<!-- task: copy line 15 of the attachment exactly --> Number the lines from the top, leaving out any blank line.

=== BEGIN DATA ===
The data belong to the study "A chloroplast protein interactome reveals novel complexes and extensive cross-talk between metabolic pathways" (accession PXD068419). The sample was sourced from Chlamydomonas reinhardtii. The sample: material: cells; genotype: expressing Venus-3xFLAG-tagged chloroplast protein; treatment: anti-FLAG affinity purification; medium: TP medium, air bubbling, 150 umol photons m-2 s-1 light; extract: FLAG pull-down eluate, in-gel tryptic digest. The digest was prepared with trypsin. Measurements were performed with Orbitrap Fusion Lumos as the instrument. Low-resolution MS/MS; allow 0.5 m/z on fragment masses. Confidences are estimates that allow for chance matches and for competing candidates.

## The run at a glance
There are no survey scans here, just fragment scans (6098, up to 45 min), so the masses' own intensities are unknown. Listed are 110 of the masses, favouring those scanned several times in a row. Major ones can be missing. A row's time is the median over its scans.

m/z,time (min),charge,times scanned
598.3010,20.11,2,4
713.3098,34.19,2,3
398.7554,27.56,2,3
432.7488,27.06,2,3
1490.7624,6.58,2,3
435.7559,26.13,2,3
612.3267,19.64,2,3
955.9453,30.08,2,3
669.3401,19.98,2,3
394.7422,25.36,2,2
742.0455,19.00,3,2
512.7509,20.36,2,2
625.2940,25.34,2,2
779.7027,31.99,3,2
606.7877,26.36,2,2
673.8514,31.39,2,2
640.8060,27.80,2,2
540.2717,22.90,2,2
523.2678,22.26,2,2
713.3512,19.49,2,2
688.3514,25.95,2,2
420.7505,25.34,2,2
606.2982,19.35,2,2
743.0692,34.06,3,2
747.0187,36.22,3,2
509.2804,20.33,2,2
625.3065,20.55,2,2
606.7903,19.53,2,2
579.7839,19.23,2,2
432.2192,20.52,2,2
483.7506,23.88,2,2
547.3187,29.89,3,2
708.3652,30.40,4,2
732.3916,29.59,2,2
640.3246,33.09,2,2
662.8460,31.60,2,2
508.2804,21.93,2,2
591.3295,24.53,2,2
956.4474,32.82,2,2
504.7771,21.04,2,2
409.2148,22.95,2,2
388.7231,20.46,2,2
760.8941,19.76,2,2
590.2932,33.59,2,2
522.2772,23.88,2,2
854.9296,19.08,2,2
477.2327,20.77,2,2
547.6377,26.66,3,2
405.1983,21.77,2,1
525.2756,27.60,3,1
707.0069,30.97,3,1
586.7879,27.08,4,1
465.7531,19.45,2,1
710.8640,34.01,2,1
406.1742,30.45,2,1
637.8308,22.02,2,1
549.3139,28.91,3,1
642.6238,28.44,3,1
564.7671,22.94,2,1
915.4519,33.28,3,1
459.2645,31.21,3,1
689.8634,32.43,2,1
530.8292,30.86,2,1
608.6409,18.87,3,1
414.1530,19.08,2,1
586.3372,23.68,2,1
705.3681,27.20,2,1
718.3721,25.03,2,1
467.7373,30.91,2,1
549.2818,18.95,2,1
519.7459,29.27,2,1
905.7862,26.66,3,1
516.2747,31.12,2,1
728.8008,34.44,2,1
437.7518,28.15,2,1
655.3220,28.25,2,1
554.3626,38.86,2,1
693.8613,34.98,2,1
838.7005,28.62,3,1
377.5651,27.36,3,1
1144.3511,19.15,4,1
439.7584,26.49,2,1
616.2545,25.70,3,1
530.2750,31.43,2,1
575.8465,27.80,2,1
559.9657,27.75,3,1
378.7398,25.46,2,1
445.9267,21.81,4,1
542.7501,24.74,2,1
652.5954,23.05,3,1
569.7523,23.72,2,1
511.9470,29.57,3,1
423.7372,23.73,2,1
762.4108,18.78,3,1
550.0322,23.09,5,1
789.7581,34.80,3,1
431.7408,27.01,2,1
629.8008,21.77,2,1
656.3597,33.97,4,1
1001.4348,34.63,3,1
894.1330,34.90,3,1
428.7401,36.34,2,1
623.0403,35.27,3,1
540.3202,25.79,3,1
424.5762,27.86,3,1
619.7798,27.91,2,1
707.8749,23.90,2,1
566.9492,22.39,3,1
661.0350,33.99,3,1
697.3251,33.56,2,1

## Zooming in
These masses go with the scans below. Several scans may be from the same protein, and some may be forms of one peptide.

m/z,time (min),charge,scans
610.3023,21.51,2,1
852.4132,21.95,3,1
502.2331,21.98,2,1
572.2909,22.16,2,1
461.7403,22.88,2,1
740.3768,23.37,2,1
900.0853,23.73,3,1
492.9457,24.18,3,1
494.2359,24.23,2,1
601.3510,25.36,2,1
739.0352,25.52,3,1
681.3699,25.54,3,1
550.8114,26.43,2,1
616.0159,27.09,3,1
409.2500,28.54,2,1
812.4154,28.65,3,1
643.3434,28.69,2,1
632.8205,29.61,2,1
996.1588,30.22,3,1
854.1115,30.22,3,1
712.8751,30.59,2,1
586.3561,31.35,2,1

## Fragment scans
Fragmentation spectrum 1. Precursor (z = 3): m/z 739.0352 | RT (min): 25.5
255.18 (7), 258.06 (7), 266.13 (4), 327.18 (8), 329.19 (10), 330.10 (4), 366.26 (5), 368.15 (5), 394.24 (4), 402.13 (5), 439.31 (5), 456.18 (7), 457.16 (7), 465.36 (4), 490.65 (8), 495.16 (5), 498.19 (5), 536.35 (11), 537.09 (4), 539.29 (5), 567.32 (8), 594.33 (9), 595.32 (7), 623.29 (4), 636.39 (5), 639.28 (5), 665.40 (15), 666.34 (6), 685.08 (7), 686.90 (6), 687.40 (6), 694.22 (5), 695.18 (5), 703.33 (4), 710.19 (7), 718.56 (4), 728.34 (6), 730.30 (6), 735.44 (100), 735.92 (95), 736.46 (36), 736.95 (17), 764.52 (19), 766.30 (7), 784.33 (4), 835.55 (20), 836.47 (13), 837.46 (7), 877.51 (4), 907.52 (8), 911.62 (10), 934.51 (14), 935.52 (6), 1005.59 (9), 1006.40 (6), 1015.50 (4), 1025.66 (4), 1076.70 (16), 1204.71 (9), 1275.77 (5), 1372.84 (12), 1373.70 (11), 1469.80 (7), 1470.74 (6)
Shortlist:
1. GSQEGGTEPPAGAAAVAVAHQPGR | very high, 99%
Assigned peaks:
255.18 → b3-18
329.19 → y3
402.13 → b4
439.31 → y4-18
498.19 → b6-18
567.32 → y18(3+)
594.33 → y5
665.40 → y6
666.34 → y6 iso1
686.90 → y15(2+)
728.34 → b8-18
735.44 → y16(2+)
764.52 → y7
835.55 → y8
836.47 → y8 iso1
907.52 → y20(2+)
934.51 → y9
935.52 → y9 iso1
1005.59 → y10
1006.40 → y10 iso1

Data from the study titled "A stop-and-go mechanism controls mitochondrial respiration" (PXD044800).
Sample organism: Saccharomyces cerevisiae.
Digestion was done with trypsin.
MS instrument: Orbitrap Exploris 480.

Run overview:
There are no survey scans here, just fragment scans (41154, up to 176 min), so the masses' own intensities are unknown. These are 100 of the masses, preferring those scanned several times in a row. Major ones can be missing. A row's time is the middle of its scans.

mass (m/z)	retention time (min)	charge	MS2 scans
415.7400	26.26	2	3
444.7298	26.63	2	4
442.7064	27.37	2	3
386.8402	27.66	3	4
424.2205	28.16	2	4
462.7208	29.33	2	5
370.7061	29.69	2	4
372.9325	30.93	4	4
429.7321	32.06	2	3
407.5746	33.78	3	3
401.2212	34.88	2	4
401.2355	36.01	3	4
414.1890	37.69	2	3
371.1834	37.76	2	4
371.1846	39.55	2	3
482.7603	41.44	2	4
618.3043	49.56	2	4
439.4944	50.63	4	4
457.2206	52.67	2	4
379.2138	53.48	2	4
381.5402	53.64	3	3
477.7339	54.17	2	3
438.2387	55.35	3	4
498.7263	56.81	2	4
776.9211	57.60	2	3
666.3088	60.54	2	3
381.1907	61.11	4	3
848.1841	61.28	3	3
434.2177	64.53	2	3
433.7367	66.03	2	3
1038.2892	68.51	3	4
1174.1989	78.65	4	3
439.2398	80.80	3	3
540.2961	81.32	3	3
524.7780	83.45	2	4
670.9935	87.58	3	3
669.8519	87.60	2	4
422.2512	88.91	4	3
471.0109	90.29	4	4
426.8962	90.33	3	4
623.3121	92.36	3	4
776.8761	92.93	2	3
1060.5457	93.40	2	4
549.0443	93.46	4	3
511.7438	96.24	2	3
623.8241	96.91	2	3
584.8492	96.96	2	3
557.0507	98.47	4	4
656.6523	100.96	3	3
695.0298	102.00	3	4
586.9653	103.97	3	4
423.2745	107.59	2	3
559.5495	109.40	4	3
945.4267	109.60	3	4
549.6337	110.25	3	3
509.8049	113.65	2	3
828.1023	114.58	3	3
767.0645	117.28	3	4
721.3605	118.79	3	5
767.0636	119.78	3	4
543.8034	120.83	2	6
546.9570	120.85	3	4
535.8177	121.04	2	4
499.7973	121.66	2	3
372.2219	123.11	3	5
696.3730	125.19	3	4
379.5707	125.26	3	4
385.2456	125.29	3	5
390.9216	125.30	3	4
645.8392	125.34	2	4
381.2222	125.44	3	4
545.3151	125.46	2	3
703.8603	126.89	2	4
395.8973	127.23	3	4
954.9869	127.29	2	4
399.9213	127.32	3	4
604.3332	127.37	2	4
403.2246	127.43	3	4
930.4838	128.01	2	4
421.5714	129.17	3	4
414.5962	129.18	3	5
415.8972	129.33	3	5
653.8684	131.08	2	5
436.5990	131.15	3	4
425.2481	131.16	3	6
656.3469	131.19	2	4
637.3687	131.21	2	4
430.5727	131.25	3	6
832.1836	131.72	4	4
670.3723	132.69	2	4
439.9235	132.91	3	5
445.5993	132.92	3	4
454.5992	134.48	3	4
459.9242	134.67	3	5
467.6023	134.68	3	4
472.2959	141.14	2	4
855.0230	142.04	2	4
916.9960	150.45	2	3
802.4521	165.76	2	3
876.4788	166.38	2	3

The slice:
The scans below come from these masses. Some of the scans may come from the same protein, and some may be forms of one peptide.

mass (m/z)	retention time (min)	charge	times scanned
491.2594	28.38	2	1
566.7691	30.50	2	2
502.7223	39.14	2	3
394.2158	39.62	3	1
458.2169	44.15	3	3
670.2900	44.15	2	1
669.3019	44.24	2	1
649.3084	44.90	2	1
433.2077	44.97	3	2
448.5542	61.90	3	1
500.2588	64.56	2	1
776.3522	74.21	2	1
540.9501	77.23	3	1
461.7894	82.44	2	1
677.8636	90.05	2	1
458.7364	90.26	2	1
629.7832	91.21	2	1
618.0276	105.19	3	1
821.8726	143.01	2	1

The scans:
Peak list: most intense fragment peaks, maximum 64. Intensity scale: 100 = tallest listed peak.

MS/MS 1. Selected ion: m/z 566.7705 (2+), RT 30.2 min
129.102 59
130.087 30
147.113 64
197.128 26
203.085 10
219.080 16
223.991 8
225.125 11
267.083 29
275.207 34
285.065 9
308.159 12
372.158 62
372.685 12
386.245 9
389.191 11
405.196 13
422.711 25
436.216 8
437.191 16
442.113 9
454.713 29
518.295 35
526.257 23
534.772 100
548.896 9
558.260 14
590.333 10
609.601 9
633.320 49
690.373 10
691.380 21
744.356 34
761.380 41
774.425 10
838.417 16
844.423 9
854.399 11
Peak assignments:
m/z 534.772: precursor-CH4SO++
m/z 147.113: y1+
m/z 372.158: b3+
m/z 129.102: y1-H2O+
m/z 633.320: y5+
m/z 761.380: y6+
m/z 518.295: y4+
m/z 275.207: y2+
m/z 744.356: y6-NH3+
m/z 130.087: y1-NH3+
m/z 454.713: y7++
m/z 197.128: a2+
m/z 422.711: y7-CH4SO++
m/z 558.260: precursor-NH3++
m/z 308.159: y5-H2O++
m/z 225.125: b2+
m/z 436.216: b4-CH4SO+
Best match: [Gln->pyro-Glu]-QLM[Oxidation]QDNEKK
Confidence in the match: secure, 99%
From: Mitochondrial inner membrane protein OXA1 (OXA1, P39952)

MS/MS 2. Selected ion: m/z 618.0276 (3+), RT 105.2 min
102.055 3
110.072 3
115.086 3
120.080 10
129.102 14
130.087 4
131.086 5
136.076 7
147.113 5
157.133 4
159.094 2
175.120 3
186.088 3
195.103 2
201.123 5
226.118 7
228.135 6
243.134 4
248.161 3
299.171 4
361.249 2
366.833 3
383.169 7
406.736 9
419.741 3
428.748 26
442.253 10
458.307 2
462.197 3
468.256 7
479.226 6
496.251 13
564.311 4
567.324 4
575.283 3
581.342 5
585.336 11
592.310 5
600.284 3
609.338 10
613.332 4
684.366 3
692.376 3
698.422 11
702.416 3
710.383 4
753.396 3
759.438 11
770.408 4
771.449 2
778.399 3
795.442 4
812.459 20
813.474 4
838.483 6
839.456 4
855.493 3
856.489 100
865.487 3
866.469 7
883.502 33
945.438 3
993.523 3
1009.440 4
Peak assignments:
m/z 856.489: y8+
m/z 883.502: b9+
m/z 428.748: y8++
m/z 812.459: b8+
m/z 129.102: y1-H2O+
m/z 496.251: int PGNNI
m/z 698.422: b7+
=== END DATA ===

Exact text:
742.0455,19.00,3,2